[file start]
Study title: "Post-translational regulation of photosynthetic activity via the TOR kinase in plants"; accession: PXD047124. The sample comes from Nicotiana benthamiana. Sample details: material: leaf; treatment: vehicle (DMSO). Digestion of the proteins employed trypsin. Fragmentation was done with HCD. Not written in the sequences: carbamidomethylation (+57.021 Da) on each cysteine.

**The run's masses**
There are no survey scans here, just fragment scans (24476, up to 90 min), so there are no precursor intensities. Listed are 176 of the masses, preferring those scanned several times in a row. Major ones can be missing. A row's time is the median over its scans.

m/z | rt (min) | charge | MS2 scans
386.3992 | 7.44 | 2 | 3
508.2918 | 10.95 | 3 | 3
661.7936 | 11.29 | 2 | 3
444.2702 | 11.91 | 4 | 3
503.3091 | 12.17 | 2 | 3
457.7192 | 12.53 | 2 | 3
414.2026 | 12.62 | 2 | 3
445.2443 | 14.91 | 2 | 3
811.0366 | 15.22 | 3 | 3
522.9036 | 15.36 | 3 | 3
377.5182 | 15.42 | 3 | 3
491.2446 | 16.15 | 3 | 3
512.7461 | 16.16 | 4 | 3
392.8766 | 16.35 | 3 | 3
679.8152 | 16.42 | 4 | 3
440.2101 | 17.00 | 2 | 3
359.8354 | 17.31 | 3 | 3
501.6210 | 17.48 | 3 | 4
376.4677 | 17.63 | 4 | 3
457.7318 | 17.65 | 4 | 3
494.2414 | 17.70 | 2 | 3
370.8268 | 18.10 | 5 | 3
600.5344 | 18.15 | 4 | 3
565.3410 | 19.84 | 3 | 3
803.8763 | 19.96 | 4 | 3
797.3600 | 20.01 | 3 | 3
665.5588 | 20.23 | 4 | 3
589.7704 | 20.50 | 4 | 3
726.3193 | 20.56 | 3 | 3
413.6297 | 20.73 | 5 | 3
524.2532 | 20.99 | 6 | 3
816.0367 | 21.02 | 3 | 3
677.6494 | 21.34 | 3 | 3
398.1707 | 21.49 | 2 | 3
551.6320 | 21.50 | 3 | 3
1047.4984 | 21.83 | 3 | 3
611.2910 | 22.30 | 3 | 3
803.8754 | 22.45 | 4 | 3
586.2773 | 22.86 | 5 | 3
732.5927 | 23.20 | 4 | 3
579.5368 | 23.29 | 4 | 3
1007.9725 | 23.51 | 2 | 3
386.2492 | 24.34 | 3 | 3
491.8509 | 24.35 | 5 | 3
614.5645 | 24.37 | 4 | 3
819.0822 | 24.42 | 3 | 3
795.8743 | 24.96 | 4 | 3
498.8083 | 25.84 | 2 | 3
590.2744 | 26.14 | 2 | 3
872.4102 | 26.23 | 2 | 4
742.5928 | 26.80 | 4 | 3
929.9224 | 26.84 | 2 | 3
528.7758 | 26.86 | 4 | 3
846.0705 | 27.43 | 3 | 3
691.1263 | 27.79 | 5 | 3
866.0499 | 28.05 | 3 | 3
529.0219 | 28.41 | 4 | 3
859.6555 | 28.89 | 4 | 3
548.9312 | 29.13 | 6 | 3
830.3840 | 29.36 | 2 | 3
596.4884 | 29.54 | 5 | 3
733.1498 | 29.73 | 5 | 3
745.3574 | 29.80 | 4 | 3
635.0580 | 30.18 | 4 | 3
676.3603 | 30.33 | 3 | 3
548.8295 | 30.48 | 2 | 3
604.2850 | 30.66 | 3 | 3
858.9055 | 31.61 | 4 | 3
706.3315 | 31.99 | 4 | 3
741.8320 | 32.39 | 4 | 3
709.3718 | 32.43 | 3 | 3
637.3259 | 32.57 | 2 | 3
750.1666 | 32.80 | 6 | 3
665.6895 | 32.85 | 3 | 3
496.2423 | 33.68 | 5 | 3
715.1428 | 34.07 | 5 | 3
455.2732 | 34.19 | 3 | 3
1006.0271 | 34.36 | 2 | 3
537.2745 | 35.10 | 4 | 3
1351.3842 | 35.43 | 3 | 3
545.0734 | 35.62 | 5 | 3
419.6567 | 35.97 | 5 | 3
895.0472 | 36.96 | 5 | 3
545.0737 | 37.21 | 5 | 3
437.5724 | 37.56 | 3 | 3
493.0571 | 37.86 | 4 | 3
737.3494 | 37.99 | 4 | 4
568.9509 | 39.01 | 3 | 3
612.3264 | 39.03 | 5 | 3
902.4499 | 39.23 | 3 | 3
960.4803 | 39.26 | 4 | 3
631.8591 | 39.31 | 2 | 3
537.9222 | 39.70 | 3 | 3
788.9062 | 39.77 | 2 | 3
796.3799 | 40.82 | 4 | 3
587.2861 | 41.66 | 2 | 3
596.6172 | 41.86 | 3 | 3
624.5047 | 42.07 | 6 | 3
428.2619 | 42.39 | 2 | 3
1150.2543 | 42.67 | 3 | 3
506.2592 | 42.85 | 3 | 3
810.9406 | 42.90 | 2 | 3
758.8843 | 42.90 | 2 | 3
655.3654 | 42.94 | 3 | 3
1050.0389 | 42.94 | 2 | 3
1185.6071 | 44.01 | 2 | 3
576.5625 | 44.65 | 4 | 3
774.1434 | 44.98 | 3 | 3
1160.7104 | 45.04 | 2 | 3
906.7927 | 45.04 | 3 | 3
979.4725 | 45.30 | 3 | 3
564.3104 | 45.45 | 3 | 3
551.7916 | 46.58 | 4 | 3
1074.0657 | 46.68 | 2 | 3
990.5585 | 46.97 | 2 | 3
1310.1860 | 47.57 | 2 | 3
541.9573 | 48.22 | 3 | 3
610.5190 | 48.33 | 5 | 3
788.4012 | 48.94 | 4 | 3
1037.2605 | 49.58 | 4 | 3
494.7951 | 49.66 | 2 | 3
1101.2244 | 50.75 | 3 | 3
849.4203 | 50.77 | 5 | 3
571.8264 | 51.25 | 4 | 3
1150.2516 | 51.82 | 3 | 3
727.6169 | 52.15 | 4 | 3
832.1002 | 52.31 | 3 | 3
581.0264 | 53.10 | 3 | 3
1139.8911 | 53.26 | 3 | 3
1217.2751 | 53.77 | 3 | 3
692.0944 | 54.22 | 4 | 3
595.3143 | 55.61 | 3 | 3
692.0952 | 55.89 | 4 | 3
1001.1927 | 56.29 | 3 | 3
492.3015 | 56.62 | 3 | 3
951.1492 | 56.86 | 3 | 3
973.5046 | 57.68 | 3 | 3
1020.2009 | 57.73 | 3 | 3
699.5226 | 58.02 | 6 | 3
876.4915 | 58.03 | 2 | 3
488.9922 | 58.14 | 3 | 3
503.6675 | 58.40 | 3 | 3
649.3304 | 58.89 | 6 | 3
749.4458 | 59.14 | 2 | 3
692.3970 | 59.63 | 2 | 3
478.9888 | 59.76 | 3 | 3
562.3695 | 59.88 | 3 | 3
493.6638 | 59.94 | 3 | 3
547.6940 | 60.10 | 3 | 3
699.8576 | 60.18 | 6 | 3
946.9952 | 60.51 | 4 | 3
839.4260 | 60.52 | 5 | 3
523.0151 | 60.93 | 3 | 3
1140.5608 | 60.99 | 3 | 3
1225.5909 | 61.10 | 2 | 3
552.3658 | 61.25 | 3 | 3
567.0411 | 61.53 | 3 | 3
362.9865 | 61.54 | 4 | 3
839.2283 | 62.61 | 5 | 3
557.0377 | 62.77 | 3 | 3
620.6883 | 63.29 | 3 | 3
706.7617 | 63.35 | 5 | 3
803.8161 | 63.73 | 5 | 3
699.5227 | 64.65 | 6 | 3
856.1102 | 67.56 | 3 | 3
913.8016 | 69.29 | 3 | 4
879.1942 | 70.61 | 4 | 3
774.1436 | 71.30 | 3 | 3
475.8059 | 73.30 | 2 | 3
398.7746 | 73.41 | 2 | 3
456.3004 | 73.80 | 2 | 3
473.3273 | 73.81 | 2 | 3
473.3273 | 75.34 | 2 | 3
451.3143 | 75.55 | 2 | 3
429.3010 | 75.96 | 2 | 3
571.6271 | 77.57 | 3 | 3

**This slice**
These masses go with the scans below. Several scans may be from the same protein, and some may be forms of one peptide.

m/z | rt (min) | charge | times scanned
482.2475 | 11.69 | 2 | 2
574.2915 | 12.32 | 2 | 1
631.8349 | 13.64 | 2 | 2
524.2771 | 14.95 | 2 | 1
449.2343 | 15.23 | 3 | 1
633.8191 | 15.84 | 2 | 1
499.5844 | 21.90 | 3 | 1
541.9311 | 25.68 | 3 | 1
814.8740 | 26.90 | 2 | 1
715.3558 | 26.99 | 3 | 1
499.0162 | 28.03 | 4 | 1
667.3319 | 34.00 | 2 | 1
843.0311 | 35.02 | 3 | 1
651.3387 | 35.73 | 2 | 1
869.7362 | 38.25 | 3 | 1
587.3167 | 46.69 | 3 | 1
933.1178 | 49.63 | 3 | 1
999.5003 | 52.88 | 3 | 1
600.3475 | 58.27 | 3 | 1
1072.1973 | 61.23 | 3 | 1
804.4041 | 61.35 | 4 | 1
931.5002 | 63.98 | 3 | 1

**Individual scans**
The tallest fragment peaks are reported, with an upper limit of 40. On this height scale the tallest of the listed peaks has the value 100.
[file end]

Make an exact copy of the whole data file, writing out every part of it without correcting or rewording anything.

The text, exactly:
Study title: "Post-translational regulation of photosynthetic activity via the TOR kinase in plants"; accession: PXD047124. The sample comes from Nicotiana benthamiana. Sample details: material: leaf; treatment: vehicle (DMSO). Digestion of the proteins employed trypsin. Fragmentation was done with HCD. Not written in the sequences: carbamidomethylation (+57.021 Da) on each cysteine.

**The run's masses**
There are no survey scans here, just fragment scans (24476, up to 90 min), so there are no precursor intensities. Listed are 176 of the masses, preferring those scanned several times in a row. Major ones can be missing. A row's time is the median over its scans.

m/z | rt (min) | charge | MS2 scans
386.3992 | 7.44 | 2 | 3
508.2918 | 10.95 | 3 | 3
661.7936 | 11.29 | 2 | 3
444.2702 | 11.91 | 4 | 3
503.3091 | 12.17 | 2 | 3
457.7192 | 12.53 | 2 | 3
414.2026 | 12.62 | 2 | 3
445.2443 | 14.91 | 2 | 3
811.0366 | 15.22 | 3 | 3
522.9036 | 15.36 | 3 | 3
377.5182 | 15.42 | 3 | 3
491.2446 | 16.15 | 3 | 3
512.7461 | 16.16 | 4 | 3
392.8766 | 16.35 | 3 | 3
679.8152 | 16.42 | 4 | 3
440.2101 | 17.00 | 2 | 3
359.8354 | 17.31 | 3 | 3
501.6210 | 17.48 | 3 | 4
376.4677 | 17.63 | 4 | 3
457.7318 | 17.65 | 4 | 3
494.2414 | 17.70 | 2 | 3
370.8268 | 18.10 | 5 | 3
600.5344 | 18.15 | 4 | 3
565.3410 | 19.84 | 3 | 3
803.8763 | 19.96 | 4 | 3
797.3600 | 20.01 | 3 | 3
665.5588 | 20.23 | 4 | 3
589.7704 | 20.50 | 4 | 3
726.3193 | 20.56 | 3 | 3
413.6297 | 20.73 | 5 | 3
524.2532 | 20.99 | 6 | 3
816.0367 | 21.02 | 3 | 3
677.6494 | 21.34 | 3 | 3
398.1707 | 21.49 | 2 | 3
551.6320 | 21.50 | 3 | 3
1047.4984 | 21.83 | 3 | 3
611.2910 | 22.30 | 3 | 3
803.8754 | 22.45 | 4 | 3
586.2773 | 22.86 | 5 | 3
732.5927 | 23.20 | 4 | 3
579.5368 | 23.29 | 4 | 3
1007.9725 | 23.51 | 2 | 3
386.2492 | 24.34 | 3 | 3
491.8509 | 24.35 | 5 | 3
614.5645 | 24.37 | 4 | 3
819.0822 | 24.42 | 3 | 3
795.8743 | 24.96 | 4 | 3
498.8083 | 25.84 | 2 | 3
590.2744 | 26.14 | 2 | 3
872.4102 | 26.23 | 2 | 4
742.5928 | 26.80 | 4 | 3
929.9224 | 26.84 | 2 | 3
528.7758 | 26.86 | 4 | 3
846.0705 | 27.43 | 3 | 3
691.1263 | 27.79 | 5 | 3
866.0499 | 28.05 | 3 | 3
529.0219 | 28.41 | 4 | 3
859.6555 | 28.89 | 4 | 3
548.9312 | 29.13 | 6 | 3
830.3840 | 29.36 | 2 | 3
596.4884 | 29.54 | 5 | 3
733.1498 | 29.73 | 5 | 3
745.3574 | 29.80 | 4 | 3
635.0580 | 30.18 | 4 | 3
676.3603 | 30.33 | 3 | 3
548.8295 | 30.48 | 2 | 3
604.2850 | 30.66 | 3 | 3
858.9055 | 31.61 | 4 | 3
706.3315 | 31.99 | 4 | 3
741.8320 | 32.39 | 4 | 3
709.3718 | 32.43 | 3 | 3
637.3259 | 32.57 | 2 | 3
750.1666 | 32.80 | 6 | 3
665.6895 | 32.85 | 3 | 3
496.2423 | 33.68 | 5 | 3
715.1428 | 34.07 | 5 | 3
455.2732 | 34.19 | 3 | 3
1006.0271 | 34.36 | 2 | 3
537.2745 | 35.10 | 4 | 3
1351.3842 | 35.43 | 3 | 3
545.0734 | 35.62 | 5 | 3
419.6567 | 35.97 | 5 | 3
895.0472 | 36.96 | 5 | 3
545.0737 | 37.21 | 5 | 3
437.5724 | 37.56 | 3 | 3
493.0571 | 37.86 | 4 | 3
737.3494 | 37.99 | 4 | 4
568.9509 | 39.01 | 3 | 3
612.3264 | 39.03 | 5 | 3
902.4499 | 39.23 | 3 | 3
960.4803 | 39.26 | 4 | 3
631.8591 | 39.31 | 2 | 3
537.9222 | 39.70 | 3 | 3
788.9062 | 39.77 | 2 | 3
796.3799 | 40.82 | 4 | 3
587.2861 | 41.66 | 2 | 3
596.6172 | 41.86 | 3 | 3
624.5047 | 42.07 | 6 | 3
428.2619 | 42.39 | 2 | 3
1150.2543 | 42.67 | 3 | 3
506.2592 | 42.85 | 3 | 3
810.9406 | 42.90 | 2 | 3
758.8843 | 42.90 | 2 | 3
655.3654 | 42.94 | 3 | 3
1050.0389 | 42.94 | 2 | 3
1185.6071 | 44.01 | 2 | 3
576.5625 | 44.65 | 4 | 3
774.1434 | 44.98 | 3 | 3
1160.7104 | 45.04 | 2 | 3
906.7927 | 45.04 | 3 | 3
979.4725 | 45.30 | 3 | 3
564.3104 | 45.45 | 3 | 3
551.7916 | 46.58 | 4 | 3
1074.0657 | 46.68 | 2 | 3
990.5585 | 46.97 | 2 | 3
1310.1860 | 47.57 | 2 | 3
541.9573 | 48.22 | 3 | 3
610.5190 | 48.33 | 5 | 3
788.4012 | 48.94 | 4 | 3
1037.2605 | 49.58 | 4 | 3
494.7951 | 49.66 | 2 | 3
1101.2244 | 50.75 | 3 | 3
849.4203 | 50.77 | 5 | 3
571.8264 | 51.25 | 4 | 3
1150.2516 | 51.82 | 3 | 3
727.6169 | 52.15 | 4 | 3
832.1002 | 52.31 | 3 | 3
581.0264 | 53.10 | 3 | 3
1139.8911 | 53.26 | 3 | 3
1217.2751 | 53.77 | 3 | 3
692.0944 | 54.22 | 4 | 3
595.3143 | 55.61 | 3 | 3
692.0952 | 55.89 | 4 | 3
1001.1927 | 56.29 | 3 | 3
492.3015 | 56.62 | 3 | 3
951.1492 | 56.86 | 3 | 3
973.5046 | 57.68 | 3 | 3
1020.2009 | 57.73 | 3 | 3
699.5226 | 58.02 | 6 | 3
876.4915 | 58.03 | 2 | 3
488.9922 | 58.14 | 3 | 3
503.6675 | 58.40 | 3 | 3
649.3304 | 58.89 | 6 | 3
749.4458 | 59.14 | 2 | 3
692.3970 | 59.63 | 2 | 3
478.9888 | 59.76 | 3 | 3
562.3695 | 59.88 | 3 | 3
493.6638 | 59.94 | 3 | 3
547.6940 | 60.10 | 3 | 3
699.8576 | 60.18 | 6 | 3
946.9952 | 60.51 | 4 | 3
839.4260 | 60.52 | 5 | 3
523.0151 | 60.93 | 3 | 3
1140.5608 | 60.99 | 3 | 3
1225.5909 | 61.10 | 2 | 3
552.3658 | 61.25 | 3 | 3
567.0411 | 61.53 | 3 | 3
362.9865 | 61.54 | 4 | 3
839.2283 | 62.61 | 5 | 3
557.0377 | 62.77 | 3 | 3
620.6883 | 63.29 | 3 | 3
706.7617 | 63.35 | 5 | 3
803.8161 | 63.73 | 5 | 3
699.5227 | 64.65 | 6 | 3
856.1102 | 67.56 | 3 | 3
913.8016 | 69.29 | 3 | 4
879.1942 | 70.61 | 4 | 3
774.1436 | 71.30 | 3 | 3
475.8059 | 73.30 | 2 | 3
398.7746 | 73.41 | 2 | 3
456.3004 | 73.80 | 2 | 3
473.3273 | 73.81 | 2 | 3
473.3273 | 75.34 | 2 | 3
451.3143 | 75.55 | 2 | 3
429.3010 | 75.96 | 2 | 3
571.6271 | 77.57 | 3 | 3

**This slice**
These masses go with the scans below. Several scans may be from the same protein, and some may be forms of one peptide.

m/z | rt (min) | charge | times scanned
482.2475 | 11.69 | 2 | 2
574.2915 | 12.32 | 2 | 1
631.8349 | 13.64 | 2 | 2
524.2771 | 14.95 | 2 | 1
449.2343 | 15.23 | 3 | 1
633.8191 | 15.84 | 2 | 1
499.5844 | 21.90 | 3 | 1
541.9311 | 25.68 | 3 | 1
814.8740 | 26.90 | 2 | 1
715.3558 | 26.99 | 3 | 1
499.0162 | 28.03 | 4 | 1
667.3319 | 34.00 | 2 | 1
843.0311 | 35.02 | 3 | 1
651.3387 | 35.73 | 2 | 1
869.7362 | 38.25 | 3 | 1
587.3167 | 46.69 | 3 | 1
933.1178 | 49.63 | 3 | 1
999.5003 | 52.88 | 3 | 1
600.3475 | 58.27 | 3 | 1
1072.1973 | 61.23 | 3 | 1
804.4041 | 61.35 | 4 | 1
931.5002 | 63.98 | 3 | 1

**Individual scans**
The tallest fragment peaks are reported, with an upper limit of 40. On this height scale the tallest of the listed peaks has the value 100.